+parameters* on an image with the same hash, perform the new query on
+that previous image (which is stored in a short-term cache).
+
+3. If the image is not in cache, request that the client re-attempt the
+request with the actual image data.
+
+This multi-tiered caching approach avoids having to re-upload the same
+image multiple times -- the most time-consuming part of a request. It
+also allows the server to precache some [sample
+images](https://rastercarve.live/#samples), allowing file upload to be
+skipped entirely. For privacy reasons (and the practical reason of not
+eating up my EC2 disk space), files are purged from cache 15 minutes
+after upload.
+
+## Conclusion: "Just Shut up and Build the Damn Thing"
+
+When I'm thinking about taking on a side project, I often find myself
+trying to anticipate all the obstacles that might come up along --
+having next to no experience in the language I'm planning on writing
+it in, for example. Or how in the world I'm going to mathematically
+describe the region swept out by a circle of varying position and
+diameter in a plane. But I learned from this project that that's just
+not how software is built.
+
+I didn't set out on this project with a step-by-step plan for how I
+was going to build a CAM toolpather in Python, then a previewer in
+C++, and then a web interface in Node.js, JQuery, and Bootstrap -- I
+set out with an idea to build a hacky little Python script to [replace
+a $149 commerical program](opening-black-boxes.html) I didn't want to
+buy.
+
+But after each step, I kept adding more and more -- I built a
+previewer because I was tired of pasting my G-code into NC Viewer.[^5]
+I built a web interface because the previewer already outputted SVG,
+so it just seemed logical.
+
+The point here (and the less crudely worded version of this section's
+header) is that building software is an inherently incremental process
+-- one where it's difficult to see too far ahead. Sure, it helps to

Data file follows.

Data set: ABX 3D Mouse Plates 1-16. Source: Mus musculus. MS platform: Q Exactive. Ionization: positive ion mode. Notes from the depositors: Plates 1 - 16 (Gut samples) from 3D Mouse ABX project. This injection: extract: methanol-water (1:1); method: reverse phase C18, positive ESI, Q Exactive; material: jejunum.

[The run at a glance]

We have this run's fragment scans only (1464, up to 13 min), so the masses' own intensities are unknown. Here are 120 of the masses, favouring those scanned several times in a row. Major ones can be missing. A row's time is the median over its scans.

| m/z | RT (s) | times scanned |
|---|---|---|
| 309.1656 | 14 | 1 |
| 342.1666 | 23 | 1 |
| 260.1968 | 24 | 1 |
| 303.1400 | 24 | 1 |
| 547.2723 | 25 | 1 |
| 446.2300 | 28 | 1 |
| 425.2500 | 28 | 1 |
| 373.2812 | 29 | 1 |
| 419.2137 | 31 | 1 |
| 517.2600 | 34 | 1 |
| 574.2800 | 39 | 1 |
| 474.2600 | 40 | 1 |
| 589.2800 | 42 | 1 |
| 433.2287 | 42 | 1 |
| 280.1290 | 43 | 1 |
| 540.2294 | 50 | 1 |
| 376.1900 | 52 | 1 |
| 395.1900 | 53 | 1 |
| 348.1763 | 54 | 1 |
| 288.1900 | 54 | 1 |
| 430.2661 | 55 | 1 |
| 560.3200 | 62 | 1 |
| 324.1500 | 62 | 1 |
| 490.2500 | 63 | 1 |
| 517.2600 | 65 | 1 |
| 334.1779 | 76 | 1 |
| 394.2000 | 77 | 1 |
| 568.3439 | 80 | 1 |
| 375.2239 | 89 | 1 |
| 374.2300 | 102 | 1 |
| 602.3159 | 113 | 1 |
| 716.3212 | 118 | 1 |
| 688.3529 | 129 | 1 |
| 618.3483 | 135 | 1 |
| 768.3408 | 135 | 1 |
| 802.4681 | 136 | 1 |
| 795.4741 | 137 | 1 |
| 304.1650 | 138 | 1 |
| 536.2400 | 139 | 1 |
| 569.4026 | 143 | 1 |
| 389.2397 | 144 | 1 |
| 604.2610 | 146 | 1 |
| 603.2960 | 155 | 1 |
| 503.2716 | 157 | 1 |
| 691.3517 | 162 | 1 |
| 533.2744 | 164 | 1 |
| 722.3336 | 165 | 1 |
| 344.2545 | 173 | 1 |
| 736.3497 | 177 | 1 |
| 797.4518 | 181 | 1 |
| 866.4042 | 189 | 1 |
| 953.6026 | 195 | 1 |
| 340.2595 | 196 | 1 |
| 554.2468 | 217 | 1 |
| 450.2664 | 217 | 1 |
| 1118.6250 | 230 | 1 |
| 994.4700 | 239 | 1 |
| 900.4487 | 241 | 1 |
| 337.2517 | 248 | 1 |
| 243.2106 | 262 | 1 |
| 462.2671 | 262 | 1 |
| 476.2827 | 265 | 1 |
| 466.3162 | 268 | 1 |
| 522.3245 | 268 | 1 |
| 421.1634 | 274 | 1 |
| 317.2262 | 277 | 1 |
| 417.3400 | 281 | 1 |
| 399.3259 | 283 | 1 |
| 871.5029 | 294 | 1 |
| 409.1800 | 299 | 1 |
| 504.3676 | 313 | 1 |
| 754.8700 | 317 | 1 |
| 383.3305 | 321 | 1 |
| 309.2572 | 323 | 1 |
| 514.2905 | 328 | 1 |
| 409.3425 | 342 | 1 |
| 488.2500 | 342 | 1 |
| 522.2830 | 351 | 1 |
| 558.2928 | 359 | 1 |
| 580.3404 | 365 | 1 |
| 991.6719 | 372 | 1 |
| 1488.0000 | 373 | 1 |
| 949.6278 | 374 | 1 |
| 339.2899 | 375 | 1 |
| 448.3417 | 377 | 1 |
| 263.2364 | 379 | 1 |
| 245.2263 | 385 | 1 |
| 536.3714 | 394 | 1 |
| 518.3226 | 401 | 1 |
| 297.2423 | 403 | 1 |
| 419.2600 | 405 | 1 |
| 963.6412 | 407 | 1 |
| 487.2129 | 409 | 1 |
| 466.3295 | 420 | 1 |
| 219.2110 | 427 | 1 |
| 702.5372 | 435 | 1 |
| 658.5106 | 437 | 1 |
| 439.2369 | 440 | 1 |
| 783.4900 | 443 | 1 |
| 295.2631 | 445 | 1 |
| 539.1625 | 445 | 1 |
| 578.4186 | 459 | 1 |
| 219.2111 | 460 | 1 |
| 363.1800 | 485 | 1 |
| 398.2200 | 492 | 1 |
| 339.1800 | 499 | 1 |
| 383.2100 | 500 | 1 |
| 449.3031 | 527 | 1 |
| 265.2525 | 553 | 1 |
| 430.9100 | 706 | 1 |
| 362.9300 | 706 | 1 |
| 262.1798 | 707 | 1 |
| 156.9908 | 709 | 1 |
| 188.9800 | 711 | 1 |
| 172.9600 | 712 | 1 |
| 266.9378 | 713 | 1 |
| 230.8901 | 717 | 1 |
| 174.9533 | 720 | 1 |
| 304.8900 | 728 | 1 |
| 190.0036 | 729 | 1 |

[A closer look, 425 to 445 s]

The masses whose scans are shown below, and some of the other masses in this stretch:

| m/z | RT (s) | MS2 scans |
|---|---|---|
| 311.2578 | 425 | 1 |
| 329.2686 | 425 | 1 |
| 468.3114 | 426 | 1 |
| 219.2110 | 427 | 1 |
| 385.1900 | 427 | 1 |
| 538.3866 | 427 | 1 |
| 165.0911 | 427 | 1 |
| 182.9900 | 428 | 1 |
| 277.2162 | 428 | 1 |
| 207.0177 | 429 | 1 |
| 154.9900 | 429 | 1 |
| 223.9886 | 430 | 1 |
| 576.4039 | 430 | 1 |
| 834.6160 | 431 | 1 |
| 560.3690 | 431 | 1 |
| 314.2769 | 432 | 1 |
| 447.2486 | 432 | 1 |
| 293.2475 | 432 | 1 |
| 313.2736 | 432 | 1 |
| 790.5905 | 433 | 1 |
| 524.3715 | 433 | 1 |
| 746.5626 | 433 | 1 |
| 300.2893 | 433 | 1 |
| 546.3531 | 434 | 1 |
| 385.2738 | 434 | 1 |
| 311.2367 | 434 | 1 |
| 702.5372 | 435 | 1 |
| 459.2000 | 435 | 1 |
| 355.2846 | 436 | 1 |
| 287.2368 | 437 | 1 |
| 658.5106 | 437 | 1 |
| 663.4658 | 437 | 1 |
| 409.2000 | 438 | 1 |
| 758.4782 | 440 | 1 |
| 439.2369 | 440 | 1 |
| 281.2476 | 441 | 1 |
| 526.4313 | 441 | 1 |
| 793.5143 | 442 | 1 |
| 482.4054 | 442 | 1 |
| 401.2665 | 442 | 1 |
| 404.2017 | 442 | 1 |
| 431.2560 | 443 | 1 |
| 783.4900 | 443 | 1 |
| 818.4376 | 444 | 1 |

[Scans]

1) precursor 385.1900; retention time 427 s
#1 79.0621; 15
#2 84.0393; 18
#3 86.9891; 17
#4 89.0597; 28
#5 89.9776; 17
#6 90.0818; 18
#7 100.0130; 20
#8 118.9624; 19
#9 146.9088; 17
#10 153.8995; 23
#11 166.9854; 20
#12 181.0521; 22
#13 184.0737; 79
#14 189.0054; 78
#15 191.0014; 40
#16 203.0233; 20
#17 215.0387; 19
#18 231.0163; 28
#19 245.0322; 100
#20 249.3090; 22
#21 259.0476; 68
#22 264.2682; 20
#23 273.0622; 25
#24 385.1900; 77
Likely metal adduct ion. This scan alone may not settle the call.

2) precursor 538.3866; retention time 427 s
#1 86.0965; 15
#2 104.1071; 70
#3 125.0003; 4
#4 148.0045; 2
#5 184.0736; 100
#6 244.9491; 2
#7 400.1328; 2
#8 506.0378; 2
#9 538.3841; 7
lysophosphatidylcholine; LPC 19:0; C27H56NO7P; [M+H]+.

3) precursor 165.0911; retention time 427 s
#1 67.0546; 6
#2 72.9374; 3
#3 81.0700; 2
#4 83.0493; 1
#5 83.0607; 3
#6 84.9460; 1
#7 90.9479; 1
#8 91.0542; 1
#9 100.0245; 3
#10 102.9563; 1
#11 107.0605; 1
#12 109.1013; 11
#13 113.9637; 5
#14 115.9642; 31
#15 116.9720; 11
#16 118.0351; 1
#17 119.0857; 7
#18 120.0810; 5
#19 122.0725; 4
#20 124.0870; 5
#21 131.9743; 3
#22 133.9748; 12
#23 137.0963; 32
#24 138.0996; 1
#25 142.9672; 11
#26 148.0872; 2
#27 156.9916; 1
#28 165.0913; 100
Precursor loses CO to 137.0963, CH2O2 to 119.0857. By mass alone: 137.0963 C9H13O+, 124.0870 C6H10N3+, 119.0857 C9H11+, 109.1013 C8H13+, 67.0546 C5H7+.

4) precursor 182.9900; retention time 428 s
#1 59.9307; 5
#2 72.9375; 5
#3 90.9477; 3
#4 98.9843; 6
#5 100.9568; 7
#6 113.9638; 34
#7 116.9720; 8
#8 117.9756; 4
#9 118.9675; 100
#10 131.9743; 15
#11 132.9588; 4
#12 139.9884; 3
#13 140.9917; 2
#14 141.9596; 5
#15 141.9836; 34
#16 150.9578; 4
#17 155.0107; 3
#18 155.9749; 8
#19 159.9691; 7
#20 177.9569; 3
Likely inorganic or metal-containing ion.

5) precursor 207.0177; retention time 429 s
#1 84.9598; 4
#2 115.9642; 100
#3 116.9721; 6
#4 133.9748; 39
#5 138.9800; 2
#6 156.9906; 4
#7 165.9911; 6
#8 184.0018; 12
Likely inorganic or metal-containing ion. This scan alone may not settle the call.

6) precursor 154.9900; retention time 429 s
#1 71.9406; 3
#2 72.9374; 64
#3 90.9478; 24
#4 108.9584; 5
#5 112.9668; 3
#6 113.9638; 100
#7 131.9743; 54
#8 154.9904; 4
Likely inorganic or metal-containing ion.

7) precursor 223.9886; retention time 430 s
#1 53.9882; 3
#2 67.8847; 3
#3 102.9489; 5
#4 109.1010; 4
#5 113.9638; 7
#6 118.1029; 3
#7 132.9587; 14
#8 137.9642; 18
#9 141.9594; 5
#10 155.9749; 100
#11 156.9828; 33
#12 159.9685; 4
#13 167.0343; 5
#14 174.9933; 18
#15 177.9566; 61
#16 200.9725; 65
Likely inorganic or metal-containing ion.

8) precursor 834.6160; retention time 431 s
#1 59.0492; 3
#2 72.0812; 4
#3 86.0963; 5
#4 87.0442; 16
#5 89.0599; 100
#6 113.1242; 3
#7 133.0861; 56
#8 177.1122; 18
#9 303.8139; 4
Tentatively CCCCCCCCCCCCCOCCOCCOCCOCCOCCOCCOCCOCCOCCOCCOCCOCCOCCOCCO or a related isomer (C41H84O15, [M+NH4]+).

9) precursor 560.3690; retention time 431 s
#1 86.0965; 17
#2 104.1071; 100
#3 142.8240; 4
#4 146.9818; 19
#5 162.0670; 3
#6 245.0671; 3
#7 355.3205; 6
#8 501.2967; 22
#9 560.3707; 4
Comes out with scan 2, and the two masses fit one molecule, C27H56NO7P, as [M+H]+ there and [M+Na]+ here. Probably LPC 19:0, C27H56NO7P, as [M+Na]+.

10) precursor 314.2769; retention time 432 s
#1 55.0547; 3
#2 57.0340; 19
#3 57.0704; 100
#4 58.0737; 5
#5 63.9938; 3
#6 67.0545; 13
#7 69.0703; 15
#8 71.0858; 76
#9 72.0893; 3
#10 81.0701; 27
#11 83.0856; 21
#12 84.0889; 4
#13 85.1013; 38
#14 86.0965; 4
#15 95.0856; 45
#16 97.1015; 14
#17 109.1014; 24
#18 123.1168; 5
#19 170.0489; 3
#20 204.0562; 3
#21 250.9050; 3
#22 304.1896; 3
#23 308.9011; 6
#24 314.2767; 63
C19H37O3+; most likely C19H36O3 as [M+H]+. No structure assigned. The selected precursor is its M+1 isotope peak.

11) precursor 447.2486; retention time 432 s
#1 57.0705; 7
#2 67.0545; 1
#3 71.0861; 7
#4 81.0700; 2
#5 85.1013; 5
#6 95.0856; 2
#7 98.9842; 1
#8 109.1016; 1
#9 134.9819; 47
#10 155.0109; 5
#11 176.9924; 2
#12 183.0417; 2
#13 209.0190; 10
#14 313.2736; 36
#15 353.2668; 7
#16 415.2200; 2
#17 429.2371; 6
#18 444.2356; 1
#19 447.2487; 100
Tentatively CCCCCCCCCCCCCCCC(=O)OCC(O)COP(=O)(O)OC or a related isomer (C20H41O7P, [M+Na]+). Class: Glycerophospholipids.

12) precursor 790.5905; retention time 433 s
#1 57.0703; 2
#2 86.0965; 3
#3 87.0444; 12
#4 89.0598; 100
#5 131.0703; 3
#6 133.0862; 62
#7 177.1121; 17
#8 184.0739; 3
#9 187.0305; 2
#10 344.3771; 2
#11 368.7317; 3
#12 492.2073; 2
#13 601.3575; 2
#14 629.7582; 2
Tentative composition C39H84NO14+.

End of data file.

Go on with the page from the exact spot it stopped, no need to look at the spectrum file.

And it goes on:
+take a step back occasionally and plan out your next steps, but trying
+to look too far ahead can be counterproductive -- and in some cases,
+prevent you from taking on a project entirely, for fear of difficulty
+far down the road. But it's the difficult projects that are able to
+transform initially unfamiliar territory into well-trodden ground, and
+for that reason, I believe difficulty should be actively sought out --
+not avoided.
+
+[^1]: It is surprisingly hard to find a decent image of the convex
+hull of two circles -- you may notice that this image is in fact not a
+true convex hull (the points of tangency on the two circles are not
+exactly tangent). But you get the idea.
+
+[^2]: This is distinct from saying that the overall result is the
+convex hull of *all* the circles along the path -- that gives a very
+different result, since large circles can "shadow" smaller parts of
+the path.
+
+[^3]: The direction of movement was approximated by looking at either
+the next or previous engraving point. This was the source of many edge
+cases, but I eventually dealt with them all (I hope!).
+
+[^4]: Yes, MD5. It's fast, automatically computed by Express, and
+collision resistance is not critical in this application.
+
+[^5]: This is not to say that NC Viewer is a bad program, by any means
+-- but it just wasn't suited for my application.
diff --git a/posts/index.md b/posts/index.md
index 3a2a3e2..6549f1c 100644
--- a/posts/index.md
+++ b/posts/index.md
@@ -4,6 +4,7 @@
This is my humble blog. Welcome.
+- [A C Programmer Learns Javascript: Making RasterCarve](a-c-programmer-learns-javascript.html) (4 Jan 2020)
- [On Opening Black Boxes or: How I Learned to Stop Worrying and Love G-Code](opening-black-boxes.html) (28 Nov 2019)
- [Adieu, Quake!](adieu-quake.html) (27 Aug 2019)
- [Single-Use SSH Keys](single-use-ssh-keys.html) (23 Aug 2015)